Managing an undisciplined perennial bed is rather like keeping track of a bunch of unruly children. It’s impossible to keep your eye on everyone and almost certain that someone is perpetrating mischief when you’re not looking. Plants get bigger, die suddenly, seed exuberantly and send out sneaky runners that pop up in spots never intended by the gardener. In a mixed border that contains shrubs, perennials, grasses and bulbs, it can be hard to tell who’s who, what’s where and whatever happened to that.
I’ve done a lot of raking lately, including pulling leaves from the perennial beds, working around cut stalks, standing stalks, shrubs and stakes. Not infrequently, I find plant labels among the leaves I’ve raked out. Geranium macrorrhizum “Album,” one proclaims. Brunnera macrophylla “Jack Frost,” says another. With luck, I’ll actually remember where these plants are and restore the labels to the correct spots. But not always.
Years ago, I bought a supply of plant tags made of thin copper. The idea was to impress a plant’s name into the soft metal with a pen and attach the label to the plant using the wires at one end. That’s fine for shrubs, but doesn’t work so well for herbaceous subjects that die down when dormant. For those — tulips and lilies, as I recall — I fastened the tags to short stakes which I inserted next to the plants they designated. The problem was, of course, that over the years the stakes rotted and fell over. Occasionally I rake them up, with the copper labels still attached and pretty much illegible due to oxidization. So much for that. (Most of the lilies have succumbed to tree root competition, so it really doesn’t matter).
Some will ask — why bother with plant labels at all? Why make your garden look like one of those meet and greet sessions where the participants all wear a sticker that says “Hello my name is …?” Can’t you tell what the plants are just by looking at them? Yes, when they have top growth. But when they go dormant — and of course a lot of bulbs are summer dormant — they may as well not exist, until the gardener jabs a fork into their midst to plant something else. Then there is swearing and lamentation at the impaled lily bulb or whatever.
Many gardeners draw up maps of their perennial beds, usually at the planning stage. In theory, these maps can be kept up to date and referred to before doing any digging, but let’s be realistic. It’s hard to keep up with all the antics plants get up to on their own, and it takes a pretty obsessive-compulsive type of gardener to note on the map all the changes that happen over the years. I’ll bet most of us have no idea where these maps are after a while.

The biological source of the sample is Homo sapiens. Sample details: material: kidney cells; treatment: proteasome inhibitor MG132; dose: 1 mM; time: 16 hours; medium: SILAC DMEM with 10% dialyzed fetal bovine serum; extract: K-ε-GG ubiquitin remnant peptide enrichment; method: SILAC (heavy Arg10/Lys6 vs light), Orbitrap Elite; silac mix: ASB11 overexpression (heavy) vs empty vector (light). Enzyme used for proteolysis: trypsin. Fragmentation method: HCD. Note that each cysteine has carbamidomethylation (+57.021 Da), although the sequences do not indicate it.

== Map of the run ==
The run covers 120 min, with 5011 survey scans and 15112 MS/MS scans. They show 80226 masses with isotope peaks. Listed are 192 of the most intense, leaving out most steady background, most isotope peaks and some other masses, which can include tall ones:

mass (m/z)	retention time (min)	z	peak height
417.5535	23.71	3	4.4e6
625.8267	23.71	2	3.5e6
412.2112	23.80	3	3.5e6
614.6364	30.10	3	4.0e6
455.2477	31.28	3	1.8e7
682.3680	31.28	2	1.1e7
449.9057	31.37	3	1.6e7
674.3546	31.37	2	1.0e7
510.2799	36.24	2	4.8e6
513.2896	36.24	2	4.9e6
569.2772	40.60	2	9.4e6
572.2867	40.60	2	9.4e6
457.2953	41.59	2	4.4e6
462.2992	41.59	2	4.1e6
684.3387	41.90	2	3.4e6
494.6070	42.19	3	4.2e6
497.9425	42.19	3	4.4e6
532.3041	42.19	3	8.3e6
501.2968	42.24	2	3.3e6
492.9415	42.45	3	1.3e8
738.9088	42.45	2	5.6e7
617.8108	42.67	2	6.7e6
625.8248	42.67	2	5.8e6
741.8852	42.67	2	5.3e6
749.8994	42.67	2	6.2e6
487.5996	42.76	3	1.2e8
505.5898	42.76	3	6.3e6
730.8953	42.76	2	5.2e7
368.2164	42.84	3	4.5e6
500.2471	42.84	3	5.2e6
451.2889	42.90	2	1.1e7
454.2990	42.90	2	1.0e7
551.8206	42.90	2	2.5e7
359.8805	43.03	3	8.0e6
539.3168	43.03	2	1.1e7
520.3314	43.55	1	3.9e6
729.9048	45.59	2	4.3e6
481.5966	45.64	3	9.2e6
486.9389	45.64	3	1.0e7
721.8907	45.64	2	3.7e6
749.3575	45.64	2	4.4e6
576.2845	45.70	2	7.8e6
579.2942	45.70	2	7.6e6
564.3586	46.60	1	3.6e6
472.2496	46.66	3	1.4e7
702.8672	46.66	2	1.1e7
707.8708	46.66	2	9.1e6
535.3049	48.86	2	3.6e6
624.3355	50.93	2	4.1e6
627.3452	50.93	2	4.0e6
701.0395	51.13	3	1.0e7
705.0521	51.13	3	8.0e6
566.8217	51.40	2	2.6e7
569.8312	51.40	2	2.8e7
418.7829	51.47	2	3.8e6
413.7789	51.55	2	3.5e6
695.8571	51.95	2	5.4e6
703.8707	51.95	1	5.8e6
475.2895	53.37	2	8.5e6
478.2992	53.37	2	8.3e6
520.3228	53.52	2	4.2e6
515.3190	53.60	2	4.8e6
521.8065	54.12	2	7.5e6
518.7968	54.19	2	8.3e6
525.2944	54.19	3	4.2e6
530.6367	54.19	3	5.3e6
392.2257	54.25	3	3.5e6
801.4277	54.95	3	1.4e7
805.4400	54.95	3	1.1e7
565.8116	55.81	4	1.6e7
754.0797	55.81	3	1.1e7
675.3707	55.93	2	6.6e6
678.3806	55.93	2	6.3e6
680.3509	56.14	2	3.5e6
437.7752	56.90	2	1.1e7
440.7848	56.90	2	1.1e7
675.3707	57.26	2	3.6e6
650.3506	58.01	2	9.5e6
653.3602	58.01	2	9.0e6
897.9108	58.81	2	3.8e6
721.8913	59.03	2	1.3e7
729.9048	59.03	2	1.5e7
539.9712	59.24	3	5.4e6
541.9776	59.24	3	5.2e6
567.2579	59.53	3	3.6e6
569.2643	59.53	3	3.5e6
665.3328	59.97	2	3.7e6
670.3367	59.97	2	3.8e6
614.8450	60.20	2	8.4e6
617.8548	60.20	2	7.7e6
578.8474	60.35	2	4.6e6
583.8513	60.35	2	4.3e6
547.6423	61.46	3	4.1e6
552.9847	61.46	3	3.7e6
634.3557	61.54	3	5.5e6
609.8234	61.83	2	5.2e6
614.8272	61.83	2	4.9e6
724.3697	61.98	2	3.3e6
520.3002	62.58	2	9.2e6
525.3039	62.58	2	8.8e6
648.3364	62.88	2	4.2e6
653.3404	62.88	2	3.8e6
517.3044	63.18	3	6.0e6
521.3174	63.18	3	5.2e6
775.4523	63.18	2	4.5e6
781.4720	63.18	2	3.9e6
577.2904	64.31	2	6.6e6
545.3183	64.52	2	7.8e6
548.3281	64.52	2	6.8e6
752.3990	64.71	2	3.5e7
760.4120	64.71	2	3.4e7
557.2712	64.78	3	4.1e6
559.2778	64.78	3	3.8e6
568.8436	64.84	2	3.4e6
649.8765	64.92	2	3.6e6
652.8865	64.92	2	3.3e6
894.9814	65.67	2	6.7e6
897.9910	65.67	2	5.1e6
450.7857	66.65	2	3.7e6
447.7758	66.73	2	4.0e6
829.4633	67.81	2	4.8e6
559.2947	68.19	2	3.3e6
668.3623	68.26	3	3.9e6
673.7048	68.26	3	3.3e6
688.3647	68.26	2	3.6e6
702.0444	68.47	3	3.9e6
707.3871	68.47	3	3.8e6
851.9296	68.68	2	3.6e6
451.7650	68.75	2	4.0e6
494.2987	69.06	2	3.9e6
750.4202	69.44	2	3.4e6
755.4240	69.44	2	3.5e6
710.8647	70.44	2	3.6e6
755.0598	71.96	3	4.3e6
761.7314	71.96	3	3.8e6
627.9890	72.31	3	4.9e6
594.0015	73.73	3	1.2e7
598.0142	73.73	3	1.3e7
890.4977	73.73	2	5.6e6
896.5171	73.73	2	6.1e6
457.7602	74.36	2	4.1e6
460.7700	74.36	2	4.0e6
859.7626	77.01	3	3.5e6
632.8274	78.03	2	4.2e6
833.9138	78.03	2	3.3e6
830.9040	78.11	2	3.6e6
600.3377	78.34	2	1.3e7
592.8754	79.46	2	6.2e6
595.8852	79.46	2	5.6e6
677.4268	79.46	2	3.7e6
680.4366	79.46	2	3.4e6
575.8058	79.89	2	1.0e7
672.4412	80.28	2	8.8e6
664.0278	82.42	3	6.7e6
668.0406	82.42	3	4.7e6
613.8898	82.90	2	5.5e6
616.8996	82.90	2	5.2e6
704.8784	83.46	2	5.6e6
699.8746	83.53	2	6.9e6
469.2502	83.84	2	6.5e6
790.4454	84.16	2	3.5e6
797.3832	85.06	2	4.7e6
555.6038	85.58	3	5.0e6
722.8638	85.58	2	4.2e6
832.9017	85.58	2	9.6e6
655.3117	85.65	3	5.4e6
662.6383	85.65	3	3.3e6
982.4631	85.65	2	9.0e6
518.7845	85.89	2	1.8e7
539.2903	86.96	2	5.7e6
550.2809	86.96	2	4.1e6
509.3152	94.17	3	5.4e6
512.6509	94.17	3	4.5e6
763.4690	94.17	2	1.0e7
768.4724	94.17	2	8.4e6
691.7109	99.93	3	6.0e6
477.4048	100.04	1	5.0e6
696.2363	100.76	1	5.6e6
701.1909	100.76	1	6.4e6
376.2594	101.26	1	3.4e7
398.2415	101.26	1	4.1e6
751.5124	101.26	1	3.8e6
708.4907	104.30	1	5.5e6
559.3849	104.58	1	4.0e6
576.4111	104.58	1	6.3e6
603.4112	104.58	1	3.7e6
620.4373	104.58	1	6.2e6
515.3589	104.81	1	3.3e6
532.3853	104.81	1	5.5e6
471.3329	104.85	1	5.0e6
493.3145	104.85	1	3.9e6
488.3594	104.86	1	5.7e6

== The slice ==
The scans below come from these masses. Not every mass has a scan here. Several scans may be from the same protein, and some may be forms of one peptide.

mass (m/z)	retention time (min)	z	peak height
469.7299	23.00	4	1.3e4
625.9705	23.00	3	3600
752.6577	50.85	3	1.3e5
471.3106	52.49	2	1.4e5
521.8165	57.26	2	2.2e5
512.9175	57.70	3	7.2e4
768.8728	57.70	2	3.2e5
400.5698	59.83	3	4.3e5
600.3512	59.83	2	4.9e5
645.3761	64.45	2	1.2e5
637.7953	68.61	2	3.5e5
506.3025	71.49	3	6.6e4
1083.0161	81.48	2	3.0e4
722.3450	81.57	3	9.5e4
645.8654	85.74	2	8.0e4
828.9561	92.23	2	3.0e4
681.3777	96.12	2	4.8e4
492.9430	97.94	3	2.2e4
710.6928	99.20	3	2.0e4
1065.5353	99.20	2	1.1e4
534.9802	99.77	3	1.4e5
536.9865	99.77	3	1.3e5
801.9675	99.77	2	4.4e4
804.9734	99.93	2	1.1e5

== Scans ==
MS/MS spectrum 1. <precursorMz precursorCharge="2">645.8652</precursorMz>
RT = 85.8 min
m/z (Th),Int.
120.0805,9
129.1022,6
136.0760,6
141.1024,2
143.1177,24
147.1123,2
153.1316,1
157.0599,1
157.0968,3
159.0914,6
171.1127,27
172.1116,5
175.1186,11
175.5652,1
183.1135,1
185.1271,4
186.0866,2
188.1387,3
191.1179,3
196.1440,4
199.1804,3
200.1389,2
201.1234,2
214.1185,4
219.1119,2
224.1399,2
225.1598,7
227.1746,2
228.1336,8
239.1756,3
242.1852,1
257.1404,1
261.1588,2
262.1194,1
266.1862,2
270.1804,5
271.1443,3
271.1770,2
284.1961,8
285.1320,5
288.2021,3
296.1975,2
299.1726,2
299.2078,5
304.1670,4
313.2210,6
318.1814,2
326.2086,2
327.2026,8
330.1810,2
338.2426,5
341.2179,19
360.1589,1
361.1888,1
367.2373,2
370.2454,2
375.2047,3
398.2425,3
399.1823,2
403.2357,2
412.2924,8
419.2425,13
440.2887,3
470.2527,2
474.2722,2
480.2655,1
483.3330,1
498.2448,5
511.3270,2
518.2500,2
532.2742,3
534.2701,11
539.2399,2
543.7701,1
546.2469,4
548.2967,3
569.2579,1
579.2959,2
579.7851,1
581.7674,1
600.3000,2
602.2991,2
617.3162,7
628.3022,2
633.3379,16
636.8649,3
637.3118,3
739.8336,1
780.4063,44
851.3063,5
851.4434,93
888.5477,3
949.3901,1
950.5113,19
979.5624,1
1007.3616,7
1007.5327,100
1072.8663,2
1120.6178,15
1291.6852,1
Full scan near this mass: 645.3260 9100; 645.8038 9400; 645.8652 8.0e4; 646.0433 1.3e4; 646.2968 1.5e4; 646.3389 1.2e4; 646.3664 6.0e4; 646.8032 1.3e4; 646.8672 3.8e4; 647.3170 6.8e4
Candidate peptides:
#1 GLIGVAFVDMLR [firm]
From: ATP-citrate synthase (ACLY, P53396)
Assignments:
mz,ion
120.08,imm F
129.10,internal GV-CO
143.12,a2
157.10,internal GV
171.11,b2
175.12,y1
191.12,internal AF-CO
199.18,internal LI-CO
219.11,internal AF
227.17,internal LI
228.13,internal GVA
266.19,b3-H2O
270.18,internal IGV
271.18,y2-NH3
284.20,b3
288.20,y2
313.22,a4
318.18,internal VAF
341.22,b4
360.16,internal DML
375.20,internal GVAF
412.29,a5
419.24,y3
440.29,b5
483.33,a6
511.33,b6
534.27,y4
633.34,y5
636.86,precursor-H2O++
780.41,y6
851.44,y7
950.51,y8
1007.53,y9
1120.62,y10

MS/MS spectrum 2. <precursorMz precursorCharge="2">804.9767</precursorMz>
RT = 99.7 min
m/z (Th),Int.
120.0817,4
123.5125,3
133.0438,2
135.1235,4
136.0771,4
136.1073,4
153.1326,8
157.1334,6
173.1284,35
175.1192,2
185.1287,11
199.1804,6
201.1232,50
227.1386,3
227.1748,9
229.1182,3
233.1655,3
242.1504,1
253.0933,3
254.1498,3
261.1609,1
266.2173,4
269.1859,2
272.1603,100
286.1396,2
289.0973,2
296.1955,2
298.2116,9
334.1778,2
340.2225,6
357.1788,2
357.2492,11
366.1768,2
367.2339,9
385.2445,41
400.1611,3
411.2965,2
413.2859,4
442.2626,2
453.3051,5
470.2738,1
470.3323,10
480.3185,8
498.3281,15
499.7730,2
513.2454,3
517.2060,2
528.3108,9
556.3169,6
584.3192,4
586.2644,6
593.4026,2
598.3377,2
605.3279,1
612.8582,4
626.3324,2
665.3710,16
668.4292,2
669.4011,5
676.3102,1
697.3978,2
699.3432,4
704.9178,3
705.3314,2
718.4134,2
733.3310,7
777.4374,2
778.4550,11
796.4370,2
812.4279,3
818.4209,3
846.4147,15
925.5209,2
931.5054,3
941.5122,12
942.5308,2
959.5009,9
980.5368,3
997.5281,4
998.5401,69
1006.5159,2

Plant labels are the logical choice, but it’s hard to find good ones. Wood rots, plastic becomes brittle and snaps. Any label stuck in the ground is vulnerable to being yanked out by a rake or raccoon (seriously!), or buried. The best labels are probably ones made entirely of aluminum or zinc. I understand they can be written on, and presumably the writing won’t fade. I note that permanent marker pens are recommended, but really, is anything permanent when subjected to outdoor conditions year after year? Those metal labels are quite pricey as well — about $2 each for oversize aluminum ones, although somewhat more modest zinc ones are less than $20 for a set of 25.
I admit that after my experience with the copper tags, I’ve pretty much given up on labelling my perennials. When I plant something new, I dutifully stick the plastic label it came with into the soil beside the plant, consigning it to its fate. Ironically, if the new introduction happens to expire in short order, I retrieve the label and put it into a tin can in the shed — a kind of memorial to plants that didn’t make it. Looking through this catalogue of failures is humbling and disheartening. Cimicifuga racemosa, Ajuga reptans “Burgundy glow,” Imperata cylindrica “Red Baron,” Coreopsis verticillata “Moonbeam.” It’s a long list of plants that simply could not face the thought of life in this garden and made an exit to a better world. Requiescat in pacem. At least all those labels have given me something to remember them by.